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Most tools for this type of analysis are measuring logical lines of code (LLOC) which would count the above two code blocks the same. –  Daniel Papasian Jun 25 '12 at 23:36

Depends on what you are using the LOC for.

As a complexity measure - not so much. Maybe the 100KLOC are mostly code generated from a simple table, and the 10KLOC kas 5KLOC regexps.

However, I see every line of code associated with a running cost. You pay for every line as long as the program lives: it needs to be read when maintained, it might contain an error that needs to be fixed, it increases compile time, get-from-source-control and backup times, before you change or remove it you may need to find out if anyone relies on it etc. The average cost may be nanopennies per line and day, but it's stuff that adds up.

KLOC can be a first shot indicator of how much infrastructure a project needs. In that case, I would include comments and tests - even though the running cost of a comment line is much lower than one of the regexp's in the second project.

[edit] [someone with a similar opinion about code size][1]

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We only use a lines of code metric for one thing - a function should contain few enough lines of code to be read without scrolling the screen. Functions bigger than that are usually hard to read, even if they have a very low cyclometric complexity. For his use we do count whitespace and comments.

It can also be nice to see how many lines of code you've removed during a refactor - here you only want to count actual lines of code, whitespace that doesn't aid readability and comments that aren't useful (which can't be automated).

Finally a disclaimer - use metrics intelligently. A good use of metrics is to help answer the question 'which part of the code would benefit most from refactoring' or 'how urgent is a code review for the latest checkin?' - a 1000 line function with a cyclomatic complexity of 50 is a flashing neon sign saying 'refactor me now'. A bad use of metrics is 'how productive is programmer X' or 'How complicated is my software'.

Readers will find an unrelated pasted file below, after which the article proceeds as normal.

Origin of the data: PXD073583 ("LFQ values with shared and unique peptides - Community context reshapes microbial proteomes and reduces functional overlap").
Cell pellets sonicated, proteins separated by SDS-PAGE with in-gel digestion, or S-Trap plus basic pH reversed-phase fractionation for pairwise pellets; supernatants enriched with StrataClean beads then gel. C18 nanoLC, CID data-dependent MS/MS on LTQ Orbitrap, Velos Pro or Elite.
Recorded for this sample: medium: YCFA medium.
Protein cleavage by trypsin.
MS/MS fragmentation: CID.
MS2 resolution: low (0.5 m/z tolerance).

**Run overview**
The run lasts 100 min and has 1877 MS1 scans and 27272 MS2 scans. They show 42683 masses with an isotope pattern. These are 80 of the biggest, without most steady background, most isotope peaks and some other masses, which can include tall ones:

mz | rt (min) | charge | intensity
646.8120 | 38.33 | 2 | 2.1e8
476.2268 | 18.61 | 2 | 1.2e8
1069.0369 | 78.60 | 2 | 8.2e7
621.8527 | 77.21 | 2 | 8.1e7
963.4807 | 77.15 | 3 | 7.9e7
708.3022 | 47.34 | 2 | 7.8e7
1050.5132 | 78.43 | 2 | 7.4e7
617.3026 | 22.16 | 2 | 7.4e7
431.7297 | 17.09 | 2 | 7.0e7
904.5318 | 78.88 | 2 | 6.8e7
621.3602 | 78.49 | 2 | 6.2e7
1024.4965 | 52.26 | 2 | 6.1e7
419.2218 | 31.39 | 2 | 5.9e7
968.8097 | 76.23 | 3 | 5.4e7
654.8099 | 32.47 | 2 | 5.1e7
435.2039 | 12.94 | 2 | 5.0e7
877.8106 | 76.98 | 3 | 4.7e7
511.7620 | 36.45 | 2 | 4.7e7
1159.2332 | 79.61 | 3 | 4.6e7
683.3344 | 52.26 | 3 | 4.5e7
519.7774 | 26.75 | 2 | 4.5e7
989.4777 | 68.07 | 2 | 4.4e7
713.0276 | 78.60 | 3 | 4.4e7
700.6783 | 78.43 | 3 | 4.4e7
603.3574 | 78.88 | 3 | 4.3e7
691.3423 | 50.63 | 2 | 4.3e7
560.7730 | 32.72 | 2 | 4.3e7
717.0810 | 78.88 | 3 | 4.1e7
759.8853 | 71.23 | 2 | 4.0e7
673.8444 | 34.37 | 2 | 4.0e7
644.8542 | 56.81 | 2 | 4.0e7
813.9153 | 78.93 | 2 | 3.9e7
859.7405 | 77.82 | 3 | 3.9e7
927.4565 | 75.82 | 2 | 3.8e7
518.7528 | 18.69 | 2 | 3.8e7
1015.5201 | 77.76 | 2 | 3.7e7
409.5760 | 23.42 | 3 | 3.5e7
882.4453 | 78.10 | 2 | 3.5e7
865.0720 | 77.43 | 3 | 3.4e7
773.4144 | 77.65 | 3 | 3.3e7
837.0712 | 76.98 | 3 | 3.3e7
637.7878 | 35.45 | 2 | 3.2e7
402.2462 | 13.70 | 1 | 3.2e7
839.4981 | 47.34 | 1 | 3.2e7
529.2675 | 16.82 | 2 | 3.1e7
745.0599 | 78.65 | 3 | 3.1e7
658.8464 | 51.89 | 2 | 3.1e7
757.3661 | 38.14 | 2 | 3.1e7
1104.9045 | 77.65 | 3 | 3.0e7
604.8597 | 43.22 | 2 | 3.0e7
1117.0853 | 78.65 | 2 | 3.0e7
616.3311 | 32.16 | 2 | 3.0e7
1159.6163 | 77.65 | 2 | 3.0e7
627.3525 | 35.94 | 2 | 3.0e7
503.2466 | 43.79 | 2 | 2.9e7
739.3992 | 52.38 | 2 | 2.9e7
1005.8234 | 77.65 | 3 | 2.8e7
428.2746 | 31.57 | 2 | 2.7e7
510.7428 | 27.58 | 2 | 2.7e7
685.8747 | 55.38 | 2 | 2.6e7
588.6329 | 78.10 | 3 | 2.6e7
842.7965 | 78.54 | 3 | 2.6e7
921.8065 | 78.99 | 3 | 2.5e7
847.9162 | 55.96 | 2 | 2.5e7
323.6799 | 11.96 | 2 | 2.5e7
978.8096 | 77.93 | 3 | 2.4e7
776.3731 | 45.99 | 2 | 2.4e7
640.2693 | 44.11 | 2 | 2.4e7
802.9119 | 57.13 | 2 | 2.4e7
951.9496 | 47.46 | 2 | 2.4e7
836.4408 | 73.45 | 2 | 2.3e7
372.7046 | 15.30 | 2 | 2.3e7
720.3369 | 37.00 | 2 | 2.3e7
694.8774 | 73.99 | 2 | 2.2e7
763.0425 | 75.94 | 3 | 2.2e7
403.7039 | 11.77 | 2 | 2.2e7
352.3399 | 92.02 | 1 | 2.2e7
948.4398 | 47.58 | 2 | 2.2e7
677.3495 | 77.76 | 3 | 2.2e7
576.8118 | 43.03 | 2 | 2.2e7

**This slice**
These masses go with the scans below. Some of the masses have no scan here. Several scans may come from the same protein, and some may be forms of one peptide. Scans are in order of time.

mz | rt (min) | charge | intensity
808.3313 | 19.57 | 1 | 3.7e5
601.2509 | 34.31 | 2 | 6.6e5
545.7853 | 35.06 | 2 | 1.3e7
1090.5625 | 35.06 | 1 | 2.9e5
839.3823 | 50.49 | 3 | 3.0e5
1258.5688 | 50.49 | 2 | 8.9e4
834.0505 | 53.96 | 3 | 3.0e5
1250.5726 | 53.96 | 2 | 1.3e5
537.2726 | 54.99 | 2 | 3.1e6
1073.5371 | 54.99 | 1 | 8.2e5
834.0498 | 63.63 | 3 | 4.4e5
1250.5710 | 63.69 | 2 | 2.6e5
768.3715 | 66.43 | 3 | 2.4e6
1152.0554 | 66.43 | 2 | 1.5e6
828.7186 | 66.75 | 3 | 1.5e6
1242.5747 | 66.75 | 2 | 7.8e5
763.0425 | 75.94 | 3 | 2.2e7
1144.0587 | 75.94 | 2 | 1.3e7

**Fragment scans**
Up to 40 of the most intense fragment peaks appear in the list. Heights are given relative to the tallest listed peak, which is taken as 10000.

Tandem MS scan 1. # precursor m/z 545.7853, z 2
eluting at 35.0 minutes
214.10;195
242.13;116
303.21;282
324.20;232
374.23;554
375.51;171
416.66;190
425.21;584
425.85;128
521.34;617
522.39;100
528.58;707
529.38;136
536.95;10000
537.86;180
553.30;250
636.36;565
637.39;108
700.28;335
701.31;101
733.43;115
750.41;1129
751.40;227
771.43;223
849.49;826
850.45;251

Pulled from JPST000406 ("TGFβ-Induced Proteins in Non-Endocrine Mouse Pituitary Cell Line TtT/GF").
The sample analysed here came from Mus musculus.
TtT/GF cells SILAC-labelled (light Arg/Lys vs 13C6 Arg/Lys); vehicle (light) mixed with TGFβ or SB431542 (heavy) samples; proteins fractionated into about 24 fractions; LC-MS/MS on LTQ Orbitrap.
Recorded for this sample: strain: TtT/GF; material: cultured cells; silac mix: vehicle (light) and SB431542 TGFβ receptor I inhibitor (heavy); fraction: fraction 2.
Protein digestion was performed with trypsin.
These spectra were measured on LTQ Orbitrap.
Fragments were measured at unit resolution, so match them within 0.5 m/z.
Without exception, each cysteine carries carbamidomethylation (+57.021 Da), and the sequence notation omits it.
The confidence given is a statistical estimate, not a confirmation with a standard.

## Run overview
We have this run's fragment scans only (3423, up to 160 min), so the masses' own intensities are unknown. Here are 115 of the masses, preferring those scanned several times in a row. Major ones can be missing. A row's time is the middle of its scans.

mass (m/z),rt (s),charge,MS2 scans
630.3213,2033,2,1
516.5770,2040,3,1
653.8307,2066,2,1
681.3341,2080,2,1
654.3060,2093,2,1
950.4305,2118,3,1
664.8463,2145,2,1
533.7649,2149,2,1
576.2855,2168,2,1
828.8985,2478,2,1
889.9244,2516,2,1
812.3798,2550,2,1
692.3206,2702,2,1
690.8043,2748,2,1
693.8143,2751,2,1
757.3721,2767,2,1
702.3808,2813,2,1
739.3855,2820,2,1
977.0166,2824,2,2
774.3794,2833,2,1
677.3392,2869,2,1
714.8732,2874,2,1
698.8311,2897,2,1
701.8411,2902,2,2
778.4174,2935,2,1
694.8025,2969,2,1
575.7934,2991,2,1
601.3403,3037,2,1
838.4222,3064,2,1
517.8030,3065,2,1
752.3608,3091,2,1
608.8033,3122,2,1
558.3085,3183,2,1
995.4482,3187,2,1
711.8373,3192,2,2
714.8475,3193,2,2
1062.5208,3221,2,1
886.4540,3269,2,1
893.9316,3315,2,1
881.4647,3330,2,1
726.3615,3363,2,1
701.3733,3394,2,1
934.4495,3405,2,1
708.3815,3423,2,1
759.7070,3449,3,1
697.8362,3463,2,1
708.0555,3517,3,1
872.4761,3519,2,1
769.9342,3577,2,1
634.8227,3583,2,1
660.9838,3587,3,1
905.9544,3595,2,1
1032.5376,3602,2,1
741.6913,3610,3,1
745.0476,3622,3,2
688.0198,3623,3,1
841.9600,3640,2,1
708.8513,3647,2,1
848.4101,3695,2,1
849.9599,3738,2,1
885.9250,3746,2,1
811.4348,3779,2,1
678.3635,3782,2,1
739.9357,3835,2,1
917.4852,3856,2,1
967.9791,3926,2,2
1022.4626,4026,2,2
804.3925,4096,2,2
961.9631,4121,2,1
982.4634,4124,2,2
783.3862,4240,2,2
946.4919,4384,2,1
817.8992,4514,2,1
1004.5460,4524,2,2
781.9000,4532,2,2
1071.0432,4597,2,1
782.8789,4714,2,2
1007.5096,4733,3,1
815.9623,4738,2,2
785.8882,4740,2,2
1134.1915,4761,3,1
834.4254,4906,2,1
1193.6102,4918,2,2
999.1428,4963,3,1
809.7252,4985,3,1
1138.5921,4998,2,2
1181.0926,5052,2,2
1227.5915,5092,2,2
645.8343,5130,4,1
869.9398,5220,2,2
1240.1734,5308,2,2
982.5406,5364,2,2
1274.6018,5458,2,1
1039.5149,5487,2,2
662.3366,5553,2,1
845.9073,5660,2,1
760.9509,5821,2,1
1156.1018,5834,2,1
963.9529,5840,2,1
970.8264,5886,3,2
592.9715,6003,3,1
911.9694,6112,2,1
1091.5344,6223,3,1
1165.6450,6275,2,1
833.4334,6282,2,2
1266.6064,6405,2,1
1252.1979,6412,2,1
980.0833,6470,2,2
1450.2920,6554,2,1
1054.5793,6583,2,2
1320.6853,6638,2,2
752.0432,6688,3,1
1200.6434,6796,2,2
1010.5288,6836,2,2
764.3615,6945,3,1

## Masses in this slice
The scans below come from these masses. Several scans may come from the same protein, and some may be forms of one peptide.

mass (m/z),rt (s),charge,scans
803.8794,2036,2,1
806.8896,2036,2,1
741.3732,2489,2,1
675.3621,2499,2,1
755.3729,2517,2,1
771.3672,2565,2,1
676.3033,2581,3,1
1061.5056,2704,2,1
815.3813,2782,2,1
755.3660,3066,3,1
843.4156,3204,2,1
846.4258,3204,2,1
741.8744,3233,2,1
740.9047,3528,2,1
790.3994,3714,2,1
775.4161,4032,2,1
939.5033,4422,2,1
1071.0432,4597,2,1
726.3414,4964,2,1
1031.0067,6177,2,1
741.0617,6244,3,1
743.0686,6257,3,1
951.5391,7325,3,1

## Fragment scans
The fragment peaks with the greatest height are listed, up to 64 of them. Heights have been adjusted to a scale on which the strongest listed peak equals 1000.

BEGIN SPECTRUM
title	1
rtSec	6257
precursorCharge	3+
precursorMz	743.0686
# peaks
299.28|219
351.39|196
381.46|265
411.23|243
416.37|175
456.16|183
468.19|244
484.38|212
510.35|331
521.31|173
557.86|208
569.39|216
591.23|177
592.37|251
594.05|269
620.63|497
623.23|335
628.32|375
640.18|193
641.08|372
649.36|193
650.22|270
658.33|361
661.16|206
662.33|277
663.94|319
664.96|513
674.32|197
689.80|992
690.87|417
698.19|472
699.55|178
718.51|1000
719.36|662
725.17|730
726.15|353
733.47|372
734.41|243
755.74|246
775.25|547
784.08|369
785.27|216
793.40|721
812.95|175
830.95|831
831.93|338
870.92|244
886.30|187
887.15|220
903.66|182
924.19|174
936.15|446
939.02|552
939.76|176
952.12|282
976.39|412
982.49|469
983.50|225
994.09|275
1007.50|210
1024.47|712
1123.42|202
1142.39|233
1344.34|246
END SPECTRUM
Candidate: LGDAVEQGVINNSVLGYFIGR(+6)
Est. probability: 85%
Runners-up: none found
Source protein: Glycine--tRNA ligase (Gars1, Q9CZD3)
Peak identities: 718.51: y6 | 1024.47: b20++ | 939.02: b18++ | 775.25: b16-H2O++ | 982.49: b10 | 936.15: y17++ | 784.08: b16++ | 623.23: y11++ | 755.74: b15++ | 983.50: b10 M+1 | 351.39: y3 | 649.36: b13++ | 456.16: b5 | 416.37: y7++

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Excerpt from the article: How do you count your number of Lines Of Code (LOC) ? relative to the tool NDepend that counts the logical numbers of lines of code for .NET programs.

How do you count your number of Lines Of Code (LOC) ?

Do you count method signature declaration? Do you count lines with only bracket? Do you count several lines when a single method call is written on several lines because of a high number of parameters? Do you count ‘namespaces’ and ‘using namespace’ declaration? Do you count interface and abstract methods declaration? Do you count fields assignment when they are declared? Do you count blank line?

Depending on the coding style of each of developer and depending on the language choose (C#, VB.NET…) there can be significant difference by measuring the LOC.

Apparently measuring the LOC from parsing source files looks like a complex subject. Thanks to an astute there exists a simple way to measure exactly what is called the logical LOC. The logical LOC has 2 significant advantages over the physical LOC (the LOC that is inferred from parsing source files):

  • Coding style doesn’t interfere with logical LOC. For example the LOC won’t change because a method call is spawn on several lines because of a high number of arguments.
  • Logical LOC is independent from the language. Values obtained from assemblies written with different languages are comparable and can be summed.

In the .NET world, the logical LOC can be computed from the PDB files, the files that are used by the debugger to link the IL code with the source code. The tool NDepend computes the logical LOC for a method this way: it is equals to the number of sequence point found for a method in the PDB file. A sequence point is used to mark a spot in the IL code that corresponds to a specific location in the original source. More info about sequence points here. Notice that sequence points which correspond to C# braces‘{‘ and ‘}’ are not taken account.

Obviously, the LOC for a type is the sum of its methods’ LOC, the LOC for a namespace is the sum of its types’ LOC, the LOC for an assembly is the sum of its namespaces’ LOC and the LOC for an application is the sum of its assemblies LOC. Here are some observations:

  • Interfaces, abstract methods and enumerations have a LOC equals to 0. Only concrete code that is effectively executed is considered when computing LOC.
  • Namespaces, types, fields and methods declarations are not considered as line of code because they don’t have corresponding sequence points.
  • When the C# or VB.NET compiler faces an inline instance fields initialization, it generates a sequence point for each of the instance constructor (the same remark applies for inline static fields initialization and static constructor).
  • LOC computed from an anonymous method doesn’t interfere with the LOC of its outer declaring methods.
  • The overall ratio between NbILInstructions and LOC (in C# and VB.NET) is usually around 7.